In an attempt to investigate the predictive factors for PTSD-symptom development and to disentangle predictive from acquired effects of the neural networks, we focused on a relatively healthy and resilient sample, whose baseline levels of depression, anxiety, and PTSD-symptom scores at Wave-1 assessment were significantly lower in comparison with a group of age- and sex-matched control participants (all p’s<0.05). Notably, these observations were in line with the fact that all police students were prescreened for the enrollment based on their physical and psychological performance, and with the literature suggesting higher resilience in police than in civilians [56]. With limited variations in stress-related psychopathology in the current study sample, our study differs from most of the existing longitudinal (and cross-sectional) studies that have focused on clinical populations with maximized variances pertinent to the symptomology [12, 57]. However, our sample here is not affected by the typical confounds that surround more severe psychopathology either (e.g., medication intake). Our approach therefore potentially allows more direct interpretations of the prediction findings and our resilient sample sheds important light on how stress resilience versus vulnerability might be instantiated in the brain. Further, an important advantage of this study was the leverage of a well-established acute-stress challenge in combination with a relatively large sample size.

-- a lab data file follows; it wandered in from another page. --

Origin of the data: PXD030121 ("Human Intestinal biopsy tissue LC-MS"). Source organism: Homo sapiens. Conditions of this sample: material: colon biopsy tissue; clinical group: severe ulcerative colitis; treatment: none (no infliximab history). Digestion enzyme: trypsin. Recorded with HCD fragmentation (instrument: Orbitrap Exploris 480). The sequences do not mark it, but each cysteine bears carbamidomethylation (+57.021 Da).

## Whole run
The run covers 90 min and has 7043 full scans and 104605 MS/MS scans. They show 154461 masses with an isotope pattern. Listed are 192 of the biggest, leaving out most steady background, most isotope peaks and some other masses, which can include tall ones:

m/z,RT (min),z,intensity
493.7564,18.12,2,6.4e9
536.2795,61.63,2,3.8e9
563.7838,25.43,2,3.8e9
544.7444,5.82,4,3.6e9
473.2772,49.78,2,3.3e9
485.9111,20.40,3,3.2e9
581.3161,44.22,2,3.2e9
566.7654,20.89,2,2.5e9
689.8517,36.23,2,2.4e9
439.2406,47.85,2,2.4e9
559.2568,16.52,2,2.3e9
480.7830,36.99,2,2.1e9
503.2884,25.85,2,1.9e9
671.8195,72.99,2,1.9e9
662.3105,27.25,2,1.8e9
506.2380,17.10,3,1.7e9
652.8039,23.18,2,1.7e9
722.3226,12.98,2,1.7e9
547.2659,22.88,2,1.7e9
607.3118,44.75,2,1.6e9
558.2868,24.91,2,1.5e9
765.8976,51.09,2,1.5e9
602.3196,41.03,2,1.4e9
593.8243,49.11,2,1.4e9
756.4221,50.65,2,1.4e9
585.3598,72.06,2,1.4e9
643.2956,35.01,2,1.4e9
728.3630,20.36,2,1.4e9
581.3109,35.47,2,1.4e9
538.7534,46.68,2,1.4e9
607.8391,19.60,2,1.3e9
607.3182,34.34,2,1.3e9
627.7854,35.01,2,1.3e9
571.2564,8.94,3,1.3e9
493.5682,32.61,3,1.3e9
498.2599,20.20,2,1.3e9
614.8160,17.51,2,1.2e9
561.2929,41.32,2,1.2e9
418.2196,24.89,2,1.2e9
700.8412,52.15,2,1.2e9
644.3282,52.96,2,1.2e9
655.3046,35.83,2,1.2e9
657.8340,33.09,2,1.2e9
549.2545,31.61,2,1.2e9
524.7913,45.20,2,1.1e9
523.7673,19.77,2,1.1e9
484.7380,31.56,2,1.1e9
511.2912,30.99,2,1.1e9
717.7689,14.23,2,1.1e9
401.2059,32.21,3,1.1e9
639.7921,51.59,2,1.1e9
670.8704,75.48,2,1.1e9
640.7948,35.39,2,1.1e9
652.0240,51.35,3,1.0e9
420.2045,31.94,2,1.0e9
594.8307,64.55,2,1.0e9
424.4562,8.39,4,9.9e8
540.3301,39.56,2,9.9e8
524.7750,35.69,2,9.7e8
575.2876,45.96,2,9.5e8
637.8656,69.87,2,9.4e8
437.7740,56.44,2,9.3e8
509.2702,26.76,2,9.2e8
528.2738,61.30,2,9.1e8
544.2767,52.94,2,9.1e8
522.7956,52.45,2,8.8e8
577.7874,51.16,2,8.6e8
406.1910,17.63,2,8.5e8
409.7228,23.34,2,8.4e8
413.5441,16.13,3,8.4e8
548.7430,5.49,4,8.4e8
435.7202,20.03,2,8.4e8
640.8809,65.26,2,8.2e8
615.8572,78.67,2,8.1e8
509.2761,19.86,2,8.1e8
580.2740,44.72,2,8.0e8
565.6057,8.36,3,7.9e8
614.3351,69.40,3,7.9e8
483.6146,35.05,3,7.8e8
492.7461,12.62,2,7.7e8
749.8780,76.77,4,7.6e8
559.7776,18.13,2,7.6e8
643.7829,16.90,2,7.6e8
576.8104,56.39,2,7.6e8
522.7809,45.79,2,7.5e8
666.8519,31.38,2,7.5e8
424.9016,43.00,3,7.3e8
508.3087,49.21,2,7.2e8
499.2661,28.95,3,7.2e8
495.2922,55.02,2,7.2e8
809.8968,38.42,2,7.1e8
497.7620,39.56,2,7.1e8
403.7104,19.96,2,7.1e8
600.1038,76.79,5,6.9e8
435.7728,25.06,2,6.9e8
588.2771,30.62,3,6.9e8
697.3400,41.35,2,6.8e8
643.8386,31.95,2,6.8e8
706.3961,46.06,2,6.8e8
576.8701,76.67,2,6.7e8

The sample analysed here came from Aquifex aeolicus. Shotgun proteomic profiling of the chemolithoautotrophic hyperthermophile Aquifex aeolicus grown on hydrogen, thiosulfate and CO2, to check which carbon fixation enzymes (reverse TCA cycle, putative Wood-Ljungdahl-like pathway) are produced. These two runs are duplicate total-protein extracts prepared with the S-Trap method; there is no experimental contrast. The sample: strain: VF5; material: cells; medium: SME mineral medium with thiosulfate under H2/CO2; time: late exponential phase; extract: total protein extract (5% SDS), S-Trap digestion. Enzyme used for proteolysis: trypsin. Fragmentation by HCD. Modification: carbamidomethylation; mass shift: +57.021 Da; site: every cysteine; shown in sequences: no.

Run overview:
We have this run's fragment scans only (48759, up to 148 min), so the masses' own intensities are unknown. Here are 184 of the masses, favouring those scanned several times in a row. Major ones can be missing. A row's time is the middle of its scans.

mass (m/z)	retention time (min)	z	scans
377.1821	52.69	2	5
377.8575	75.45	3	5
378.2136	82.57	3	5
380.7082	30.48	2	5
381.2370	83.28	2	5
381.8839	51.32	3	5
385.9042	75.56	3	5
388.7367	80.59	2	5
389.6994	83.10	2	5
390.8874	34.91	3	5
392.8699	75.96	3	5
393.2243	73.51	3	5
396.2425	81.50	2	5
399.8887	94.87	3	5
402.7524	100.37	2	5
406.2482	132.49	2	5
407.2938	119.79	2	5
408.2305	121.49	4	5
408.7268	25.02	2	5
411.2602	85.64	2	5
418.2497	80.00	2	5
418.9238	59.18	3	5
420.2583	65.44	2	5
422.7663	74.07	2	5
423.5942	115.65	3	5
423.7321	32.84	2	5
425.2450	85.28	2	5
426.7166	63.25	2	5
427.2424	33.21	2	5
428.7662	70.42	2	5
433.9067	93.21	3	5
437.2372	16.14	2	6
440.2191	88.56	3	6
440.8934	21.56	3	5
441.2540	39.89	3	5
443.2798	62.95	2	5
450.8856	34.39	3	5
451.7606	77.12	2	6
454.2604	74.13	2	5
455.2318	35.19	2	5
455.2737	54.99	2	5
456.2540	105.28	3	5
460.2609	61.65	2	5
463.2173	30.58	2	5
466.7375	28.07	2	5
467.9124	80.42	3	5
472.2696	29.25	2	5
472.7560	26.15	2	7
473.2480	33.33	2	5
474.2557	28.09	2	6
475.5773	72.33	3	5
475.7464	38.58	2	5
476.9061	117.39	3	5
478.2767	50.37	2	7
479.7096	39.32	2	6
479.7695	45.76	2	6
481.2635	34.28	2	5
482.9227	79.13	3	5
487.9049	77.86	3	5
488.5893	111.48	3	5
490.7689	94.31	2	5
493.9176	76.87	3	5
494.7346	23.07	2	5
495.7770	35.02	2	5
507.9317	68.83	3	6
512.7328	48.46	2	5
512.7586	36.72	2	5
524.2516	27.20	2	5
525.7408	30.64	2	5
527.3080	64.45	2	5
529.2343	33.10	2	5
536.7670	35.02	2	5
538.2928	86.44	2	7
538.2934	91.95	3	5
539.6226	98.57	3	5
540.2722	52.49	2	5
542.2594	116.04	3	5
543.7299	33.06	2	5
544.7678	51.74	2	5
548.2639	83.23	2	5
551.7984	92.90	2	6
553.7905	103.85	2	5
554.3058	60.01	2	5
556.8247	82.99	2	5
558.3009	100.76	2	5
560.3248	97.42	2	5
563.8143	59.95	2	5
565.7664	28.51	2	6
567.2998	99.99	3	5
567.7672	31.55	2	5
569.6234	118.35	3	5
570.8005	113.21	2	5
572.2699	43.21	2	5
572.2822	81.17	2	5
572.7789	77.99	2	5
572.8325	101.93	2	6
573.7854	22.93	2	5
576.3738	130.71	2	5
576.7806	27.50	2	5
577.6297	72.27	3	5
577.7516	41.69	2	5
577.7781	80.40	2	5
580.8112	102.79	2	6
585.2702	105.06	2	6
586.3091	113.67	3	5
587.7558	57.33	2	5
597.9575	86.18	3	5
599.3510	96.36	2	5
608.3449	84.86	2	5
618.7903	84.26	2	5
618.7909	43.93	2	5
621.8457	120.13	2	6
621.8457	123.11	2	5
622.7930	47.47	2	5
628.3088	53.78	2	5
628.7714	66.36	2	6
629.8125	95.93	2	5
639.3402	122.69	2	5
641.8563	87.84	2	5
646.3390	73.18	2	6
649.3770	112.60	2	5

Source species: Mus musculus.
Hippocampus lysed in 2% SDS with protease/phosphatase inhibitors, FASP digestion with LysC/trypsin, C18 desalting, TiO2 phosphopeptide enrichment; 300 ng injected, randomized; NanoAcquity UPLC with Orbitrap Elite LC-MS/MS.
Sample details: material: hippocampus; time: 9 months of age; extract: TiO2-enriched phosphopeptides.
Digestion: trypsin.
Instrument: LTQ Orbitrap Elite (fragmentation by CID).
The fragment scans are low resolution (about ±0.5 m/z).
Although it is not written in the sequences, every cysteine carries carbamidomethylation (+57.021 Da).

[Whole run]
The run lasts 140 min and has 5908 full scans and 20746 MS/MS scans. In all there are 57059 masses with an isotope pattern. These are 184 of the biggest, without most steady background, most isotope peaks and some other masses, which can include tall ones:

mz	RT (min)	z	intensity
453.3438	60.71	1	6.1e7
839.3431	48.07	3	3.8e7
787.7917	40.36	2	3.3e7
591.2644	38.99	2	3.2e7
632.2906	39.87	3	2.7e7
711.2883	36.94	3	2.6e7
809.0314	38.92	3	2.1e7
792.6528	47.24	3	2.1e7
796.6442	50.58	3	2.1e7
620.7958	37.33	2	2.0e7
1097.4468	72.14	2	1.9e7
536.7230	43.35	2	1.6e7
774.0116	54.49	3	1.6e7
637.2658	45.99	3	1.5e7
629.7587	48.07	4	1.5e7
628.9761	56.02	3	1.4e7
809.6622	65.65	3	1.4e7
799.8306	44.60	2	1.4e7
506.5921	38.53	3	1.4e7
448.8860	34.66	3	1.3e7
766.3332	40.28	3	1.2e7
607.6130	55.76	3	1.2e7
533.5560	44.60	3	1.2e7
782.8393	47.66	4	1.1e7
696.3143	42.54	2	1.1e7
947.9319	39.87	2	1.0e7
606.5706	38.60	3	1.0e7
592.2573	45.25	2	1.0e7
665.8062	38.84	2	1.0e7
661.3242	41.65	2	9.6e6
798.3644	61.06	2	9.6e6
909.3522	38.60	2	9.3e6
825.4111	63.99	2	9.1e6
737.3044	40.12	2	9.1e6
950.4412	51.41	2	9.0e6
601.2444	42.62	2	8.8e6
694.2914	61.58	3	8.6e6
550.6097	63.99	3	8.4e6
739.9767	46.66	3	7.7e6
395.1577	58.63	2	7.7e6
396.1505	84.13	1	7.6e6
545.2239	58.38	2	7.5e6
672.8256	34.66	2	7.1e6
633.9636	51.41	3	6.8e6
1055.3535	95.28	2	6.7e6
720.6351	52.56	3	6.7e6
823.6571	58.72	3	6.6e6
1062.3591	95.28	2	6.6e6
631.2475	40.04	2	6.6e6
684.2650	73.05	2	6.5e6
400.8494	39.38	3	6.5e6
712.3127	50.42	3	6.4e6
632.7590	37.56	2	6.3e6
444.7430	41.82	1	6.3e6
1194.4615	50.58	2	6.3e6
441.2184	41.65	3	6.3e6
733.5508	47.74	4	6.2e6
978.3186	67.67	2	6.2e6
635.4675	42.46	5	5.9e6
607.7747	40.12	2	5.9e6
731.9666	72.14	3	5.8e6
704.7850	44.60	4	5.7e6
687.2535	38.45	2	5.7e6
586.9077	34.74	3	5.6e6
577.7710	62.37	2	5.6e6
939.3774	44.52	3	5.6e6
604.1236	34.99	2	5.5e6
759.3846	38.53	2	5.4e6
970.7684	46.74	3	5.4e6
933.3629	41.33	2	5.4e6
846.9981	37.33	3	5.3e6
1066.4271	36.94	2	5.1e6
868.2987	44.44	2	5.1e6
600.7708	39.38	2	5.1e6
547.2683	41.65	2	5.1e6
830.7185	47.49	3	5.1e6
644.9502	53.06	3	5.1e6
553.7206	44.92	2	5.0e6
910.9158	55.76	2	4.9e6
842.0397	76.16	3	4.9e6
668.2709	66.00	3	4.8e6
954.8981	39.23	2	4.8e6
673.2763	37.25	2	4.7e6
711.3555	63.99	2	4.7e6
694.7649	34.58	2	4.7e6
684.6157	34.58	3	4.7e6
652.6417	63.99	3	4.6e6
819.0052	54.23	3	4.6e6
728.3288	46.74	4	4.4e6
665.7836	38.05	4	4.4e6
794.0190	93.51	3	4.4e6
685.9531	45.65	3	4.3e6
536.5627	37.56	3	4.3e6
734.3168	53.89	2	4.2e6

In conclusion, the current study used connectivity changes of large-scale neural networks in response to an acute-stress challenge to predict subsequent stress-related symptoms after trauma exposure in police recruits. Whereas SN–DMN connectivity prospectively predicted the longitudinal changes in perceived stress level, increased SN–cerebellum connectivity was acquired in participants with higher PTSD-symptom levels. These findings suggest that acute-stress-induced SN-connectivity changes may serve as a potential marker of PTSD vulnerability.